Start NWC/K2 workflows with Twilio SMS

AndyHayes
Nintex Employee
Nintex Employee
4 0 543

Enabling your users or customers to be involved in your business processes via SMS, is a function that is somewhat a necessity in this digital transformation world.

 

Allowing your users to start a workflow via SMS is a great fit for processes such as Customer Feedback, GDPR verification/consent, etc. Or you might even want to create an SMS mailroom, that will allow your users to reply to SMS messages to make those “lazy” decisions on existing user tasks.

 

In this blog post, we are going to have some fun and go step by step with putting together an SMS Workflow solution with NWC and/or K2. No developer/coding skills are required since we will be using the Pre-Sales team’s webhook configuration app, which we can use for prototyping and Proof of concepts just like this. The app will take care of the code that we usually need to put in place for the Twilio Webhook.

 

There are 4 steps to putting together this solution.

 

  • Create NWC or K2 Workflow– 10 mins
  • Set up a Twilio webhook via the configuration wizard – 2 mins
  • Sign up for a trial Twilio account (No Credit Card Required) – 10 mins
  • Send an SMS
  •  

Create NWC or K2 Workflow

 

What we are going to do here is set up a component workflow, which Twilio will start/initiate when it receives an SMS. Twilio will send the “From” phone number along with the body/message to the workflow. We will keep this example simple and just have the workflow designed to send you an email with the SMS/Twilio contents. However, feel free to get creative and extend the process to be more meaningful (i.e. like a feedback or information request process).

 

Depending on what platform you’re using, you only need to follow one of these sections.

 

 

In NWC

 

 

Go to NWC and click “create workflow”

 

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Then select the Component Workflow as the start event and add the following Start Variables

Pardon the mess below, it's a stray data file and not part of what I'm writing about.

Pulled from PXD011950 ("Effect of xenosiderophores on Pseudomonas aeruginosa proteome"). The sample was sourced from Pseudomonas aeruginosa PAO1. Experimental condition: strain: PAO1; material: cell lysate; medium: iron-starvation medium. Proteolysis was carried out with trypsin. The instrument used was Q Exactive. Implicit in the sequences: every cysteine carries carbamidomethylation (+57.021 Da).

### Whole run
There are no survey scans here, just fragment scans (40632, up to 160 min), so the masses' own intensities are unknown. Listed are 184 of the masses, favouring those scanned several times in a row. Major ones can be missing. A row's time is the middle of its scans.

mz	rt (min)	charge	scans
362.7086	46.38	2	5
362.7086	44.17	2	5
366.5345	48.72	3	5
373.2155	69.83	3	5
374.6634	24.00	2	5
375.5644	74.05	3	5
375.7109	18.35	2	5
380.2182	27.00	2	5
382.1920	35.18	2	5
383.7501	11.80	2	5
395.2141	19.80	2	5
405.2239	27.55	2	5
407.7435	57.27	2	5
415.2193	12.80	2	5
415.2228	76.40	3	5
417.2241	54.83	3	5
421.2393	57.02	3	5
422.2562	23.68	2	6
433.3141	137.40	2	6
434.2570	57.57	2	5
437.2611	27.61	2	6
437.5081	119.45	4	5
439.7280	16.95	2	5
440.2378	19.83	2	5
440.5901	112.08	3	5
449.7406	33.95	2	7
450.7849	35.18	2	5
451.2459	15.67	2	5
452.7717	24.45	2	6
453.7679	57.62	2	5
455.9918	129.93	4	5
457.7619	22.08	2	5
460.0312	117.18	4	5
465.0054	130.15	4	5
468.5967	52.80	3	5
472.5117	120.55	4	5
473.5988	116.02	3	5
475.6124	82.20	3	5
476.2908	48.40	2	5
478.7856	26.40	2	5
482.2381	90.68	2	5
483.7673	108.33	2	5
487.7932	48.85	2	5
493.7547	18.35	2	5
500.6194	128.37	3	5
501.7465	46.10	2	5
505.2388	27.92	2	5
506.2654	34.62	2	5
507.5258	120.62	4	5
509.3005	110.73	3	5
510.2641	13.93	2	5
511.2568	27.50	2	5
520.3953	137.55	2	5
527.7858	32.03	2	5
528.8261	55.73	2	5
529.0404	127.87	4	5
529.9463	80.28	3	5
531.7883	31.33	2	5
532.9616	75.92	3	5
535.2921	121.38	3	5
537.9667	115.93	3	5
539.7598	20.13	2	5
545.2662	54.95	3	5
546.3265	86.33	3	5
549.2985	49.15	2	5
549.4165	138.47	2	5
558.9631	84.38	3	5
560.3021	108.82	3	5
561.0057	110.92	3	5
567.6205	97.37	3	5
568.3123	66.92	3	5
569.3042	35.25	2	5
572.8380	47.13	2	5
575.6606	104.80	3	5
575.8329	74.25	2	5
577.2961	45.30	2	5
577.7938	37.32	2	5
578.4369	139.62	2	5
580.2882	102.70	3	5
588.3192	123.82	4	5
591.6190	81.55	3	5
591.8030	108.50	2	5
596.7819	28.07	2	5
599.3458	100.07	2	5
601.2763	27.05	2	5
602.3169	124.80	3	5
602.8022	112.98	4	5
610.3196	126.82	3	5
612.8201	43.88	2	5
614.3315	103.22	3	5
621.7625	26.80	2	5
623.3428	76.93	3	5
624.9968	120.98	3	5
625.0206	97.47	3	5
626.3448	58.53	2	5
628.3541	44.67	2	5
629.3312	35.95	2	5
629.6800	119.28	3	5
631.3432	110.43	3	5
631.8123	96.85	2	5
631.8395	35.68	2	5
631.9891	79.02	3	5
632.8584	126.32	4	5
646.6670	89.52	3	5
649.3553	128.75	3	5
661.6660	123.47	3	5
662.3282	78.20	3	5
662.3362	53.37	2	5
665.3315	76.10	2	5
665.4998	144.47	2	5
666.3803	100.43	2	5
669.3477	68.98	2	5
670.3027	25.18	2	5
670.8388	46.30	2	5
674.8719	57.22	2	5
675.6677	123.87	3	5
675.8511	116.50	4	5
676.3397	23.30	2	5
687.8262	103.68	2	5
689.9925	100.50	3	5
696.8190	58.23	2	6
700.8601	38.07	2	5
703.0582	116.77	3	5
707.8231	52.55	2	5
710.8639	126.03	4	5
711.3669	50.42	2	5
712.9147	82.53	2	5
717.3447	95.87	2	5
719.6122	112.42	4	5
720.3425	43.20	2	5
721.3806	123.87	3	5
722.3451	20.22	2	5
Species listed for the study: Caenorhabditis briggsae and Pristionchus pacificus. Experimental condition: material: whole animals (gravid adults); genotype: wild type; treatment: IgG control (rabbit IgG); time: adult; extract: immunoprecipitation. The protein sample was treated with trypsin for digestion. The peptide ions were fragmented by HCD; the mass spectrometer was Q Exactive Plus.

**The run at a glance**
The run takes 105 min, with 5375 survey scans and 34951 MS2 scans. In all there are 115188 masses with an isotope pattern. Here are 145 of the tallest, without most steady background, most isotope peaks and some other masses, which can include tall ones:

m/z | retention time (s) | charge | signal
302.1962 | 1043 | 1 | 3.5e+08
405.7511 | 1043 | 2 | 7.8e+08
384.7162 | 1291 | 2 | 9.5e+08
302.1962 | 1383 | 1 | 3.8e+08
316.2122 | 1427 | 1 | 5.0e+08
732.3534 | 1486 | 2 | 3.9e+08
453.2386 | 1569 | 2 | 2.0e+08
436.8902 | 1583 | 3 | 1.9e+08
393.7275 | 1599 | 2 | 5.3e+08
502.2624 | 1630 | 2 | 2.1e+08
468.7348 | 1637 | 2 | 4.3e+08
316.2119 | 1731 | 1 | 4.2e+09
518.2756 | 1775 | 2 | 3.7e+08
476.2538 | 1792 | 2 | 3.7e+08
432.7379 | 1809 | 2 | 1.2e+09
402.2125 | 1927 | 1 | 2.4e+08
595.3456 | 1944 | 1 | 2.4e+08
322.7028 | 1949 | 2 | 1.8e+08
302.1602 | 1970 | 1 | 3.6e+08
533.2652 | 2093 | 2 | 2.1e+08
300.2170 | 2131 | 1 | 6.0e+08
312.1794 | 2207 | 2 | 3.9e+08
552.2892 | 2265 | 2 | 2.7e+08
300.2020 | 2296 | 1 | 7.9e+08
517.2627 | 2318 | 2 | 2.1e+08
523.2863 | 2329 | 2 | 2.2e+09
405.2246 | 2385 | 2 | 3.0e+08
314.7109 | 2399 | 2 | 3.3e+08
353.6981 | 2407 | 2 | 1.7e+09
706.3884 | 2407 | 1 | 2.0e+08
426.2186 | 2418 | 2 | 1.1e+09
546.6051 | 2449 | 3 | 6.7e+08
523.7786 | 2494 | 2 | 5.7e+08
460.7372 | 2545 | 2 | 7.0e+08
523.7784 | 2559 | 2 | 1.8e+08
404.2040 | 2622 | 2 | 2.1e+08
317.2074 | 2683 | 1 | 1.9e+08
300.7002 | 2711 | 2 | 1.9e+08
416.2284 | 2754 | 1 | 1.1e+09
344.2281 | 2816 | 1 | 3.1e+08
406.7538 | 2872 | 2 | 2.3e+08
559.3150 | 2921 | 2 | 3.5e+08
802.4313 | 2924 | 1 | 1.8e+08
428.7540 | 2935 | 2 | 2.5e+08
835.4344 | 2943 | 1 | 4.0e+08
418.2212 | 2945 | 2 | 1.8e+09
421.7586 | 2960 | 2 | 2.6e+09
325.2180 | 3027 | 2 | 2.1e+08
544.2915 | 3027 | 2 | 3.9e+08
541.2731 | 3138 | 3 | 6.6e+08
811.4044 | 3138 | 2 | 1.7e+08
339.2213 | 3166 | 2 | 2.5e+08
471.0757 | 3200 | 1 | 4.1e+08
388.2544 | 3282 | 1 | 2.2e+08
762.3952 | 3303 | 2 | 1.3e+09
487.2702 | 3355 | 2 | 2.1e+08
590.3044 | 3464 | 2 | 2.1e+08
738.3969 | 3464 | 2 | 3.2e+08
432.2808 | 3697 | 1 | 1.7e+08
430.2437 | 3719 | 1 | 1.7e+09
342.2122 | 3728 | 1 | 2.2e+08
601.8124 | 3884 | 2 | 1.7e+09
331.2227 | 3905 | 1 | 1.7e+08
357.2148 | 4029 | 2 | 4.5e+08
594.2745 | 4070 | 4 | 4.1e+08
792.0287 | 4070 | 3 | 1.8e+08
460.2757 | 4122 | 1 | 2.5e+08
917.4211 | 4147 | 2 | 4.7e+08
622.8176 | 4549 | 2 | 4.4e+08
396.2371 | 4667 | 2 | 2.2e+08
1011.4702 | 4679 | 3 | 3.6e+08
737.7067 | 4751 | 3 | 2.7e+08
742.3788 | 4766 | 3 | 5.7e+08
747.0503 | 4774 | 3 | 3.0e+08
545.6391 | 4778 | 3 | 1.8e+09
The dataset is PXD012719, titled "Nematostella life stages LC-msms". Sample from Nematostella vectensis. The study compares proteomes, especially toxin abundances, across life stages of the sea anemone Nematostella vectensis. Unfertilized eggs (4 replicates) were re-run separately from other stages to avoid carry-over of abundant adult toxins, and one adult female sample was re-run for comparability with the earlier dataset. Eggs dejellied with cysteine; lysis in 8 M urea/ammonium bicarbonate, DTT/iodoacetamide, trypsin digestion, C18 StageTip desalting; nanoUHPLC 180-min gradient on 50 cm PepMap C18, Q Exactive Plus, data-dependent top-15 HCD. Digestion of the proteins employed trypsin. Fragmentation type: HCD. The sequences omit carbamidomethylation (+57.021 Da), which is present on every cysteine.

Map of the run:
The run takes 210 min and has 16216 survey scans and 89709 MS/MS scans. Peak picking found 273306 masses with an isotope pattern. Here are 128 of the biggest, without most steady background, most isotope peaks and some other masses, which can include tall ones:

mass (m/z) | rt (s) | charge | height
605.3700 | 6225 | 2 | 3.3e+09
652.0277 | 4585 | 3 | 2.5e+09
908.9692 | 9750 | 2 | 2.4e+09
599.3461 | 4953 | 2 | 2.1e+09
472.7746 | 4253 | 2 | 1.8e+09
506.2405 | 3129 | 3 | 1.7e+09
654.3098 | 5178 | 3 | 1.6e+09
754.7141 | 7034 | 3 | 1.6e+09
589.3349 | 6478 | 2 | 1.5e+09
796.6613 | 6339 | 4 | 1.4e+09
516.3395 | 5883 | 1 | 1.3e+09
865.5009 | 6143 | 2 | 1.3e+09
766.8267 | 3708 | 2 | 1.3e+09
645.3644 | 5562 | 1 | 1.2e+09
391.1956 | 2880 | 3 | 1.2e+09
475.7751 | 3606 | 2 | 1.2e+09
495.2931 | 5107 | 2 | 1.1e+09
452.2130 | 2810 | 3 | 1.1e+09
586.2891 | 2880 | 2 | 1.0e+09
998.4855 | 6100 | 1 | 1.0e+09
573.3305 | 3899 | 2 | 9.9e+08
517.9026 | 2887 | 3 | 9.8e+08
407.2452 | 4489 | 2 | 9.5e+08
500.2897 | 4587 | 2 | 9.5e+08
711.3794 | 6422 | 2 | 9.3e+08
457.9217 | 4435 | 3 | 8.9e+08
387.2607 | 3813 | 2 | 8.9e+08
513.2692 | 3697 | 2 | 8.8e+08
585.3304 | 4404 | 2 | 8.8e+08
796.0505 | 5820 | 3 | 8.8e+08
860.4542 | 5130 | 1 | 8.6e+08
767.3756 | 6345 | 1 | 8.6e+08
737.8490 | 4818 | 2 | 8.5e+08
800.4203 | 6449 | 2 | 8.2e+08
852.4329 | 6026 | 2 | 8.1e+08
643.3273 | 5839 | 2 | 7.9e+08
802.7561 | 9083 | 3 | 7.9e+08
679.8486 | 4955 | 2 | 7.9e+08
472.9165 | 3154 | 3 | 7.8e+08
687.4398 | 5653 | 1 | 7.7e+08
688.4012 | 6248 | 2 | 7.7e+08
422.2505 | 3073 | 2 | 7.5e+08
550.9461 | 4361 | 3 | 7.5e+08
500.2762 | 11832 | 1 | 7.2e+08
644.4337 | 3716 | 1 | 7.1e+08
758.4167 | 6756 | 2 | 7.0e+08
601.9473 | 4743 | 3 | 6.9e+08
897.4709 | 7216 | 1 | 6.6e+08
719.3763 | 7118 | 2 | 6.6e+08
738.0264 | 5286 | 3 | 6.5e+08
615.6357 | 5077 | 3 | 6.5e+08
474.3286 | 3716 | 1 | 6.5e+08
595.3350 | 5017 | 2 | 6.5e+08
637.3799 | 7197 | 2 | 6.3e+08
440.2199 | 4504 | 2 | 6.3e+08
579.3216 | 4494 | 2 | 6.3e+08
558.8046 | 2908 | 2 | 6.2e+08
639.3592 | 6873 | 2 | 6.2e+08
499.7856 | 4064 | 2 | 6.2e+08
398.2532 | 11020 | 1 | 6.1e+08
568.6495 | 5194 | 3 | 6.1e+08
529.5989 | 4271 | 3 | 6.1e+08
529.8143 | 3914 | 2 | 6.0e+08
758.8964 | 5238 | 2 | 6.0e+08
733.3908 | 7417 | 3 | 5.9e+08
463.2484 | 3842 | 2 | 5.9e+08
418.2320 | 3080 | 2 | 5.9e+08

Number – Text

Body – Text

 

Best Practice: Always use text as the variable type, as the number SOMETIMES comes in with a + or ().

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The next step is to add the “Send an email” action to the NWC canvas. In the “Send an Email” action we want to send the email to yourself (for testing purposes) and have the email body populated with the two start variables (Body – SMS message and From – SMS from number).

However, feel free to get creative here and build out your process.

 

 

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When you’ve put together the email action, let's go ahead and publish your workflow. When you’ve published your process you will be prompted with the API details of the component workflow. Click copy on the “URL with Token” as we will need this for an upcoming step.

 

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In K2

 

In K2 Designer, create a new workflow and add the following variables (Data fields) to the new process.

 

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Then, add an email action to the canvas and populate the email body with the two variables.

 

Body – Text

Number – Text

 

Best Practice: Always use text as the variable type, as the number SOMETIMES comes in with a + or ().

 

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After completing the Email action, deploy the workflow and go to the K2 Management screen.

 

At the management screen, find your deployed workflow and click on it.

 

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What we need to grab is the ID of the workflow itself, and you can get the ID from the end of the URL. In the above example, the workflow ID is 162.

 

 

 

Best Practice: Use a test account with limited privileges, unless you are using your webhook. 

 

Create a webhook URL using the configuration wizard.

 

When we send an SMS message to a Twilio phone number, we want Twilio to capture the contents of that SMS (such as the From Phone number and the message itself) and send that information to the start variables (or datafields in K2) of a new instance of a workflow.

 

To achieve this, we are going to use a webhook. The webhook will capture the SMS contents and will send the SMS contents to a new workflow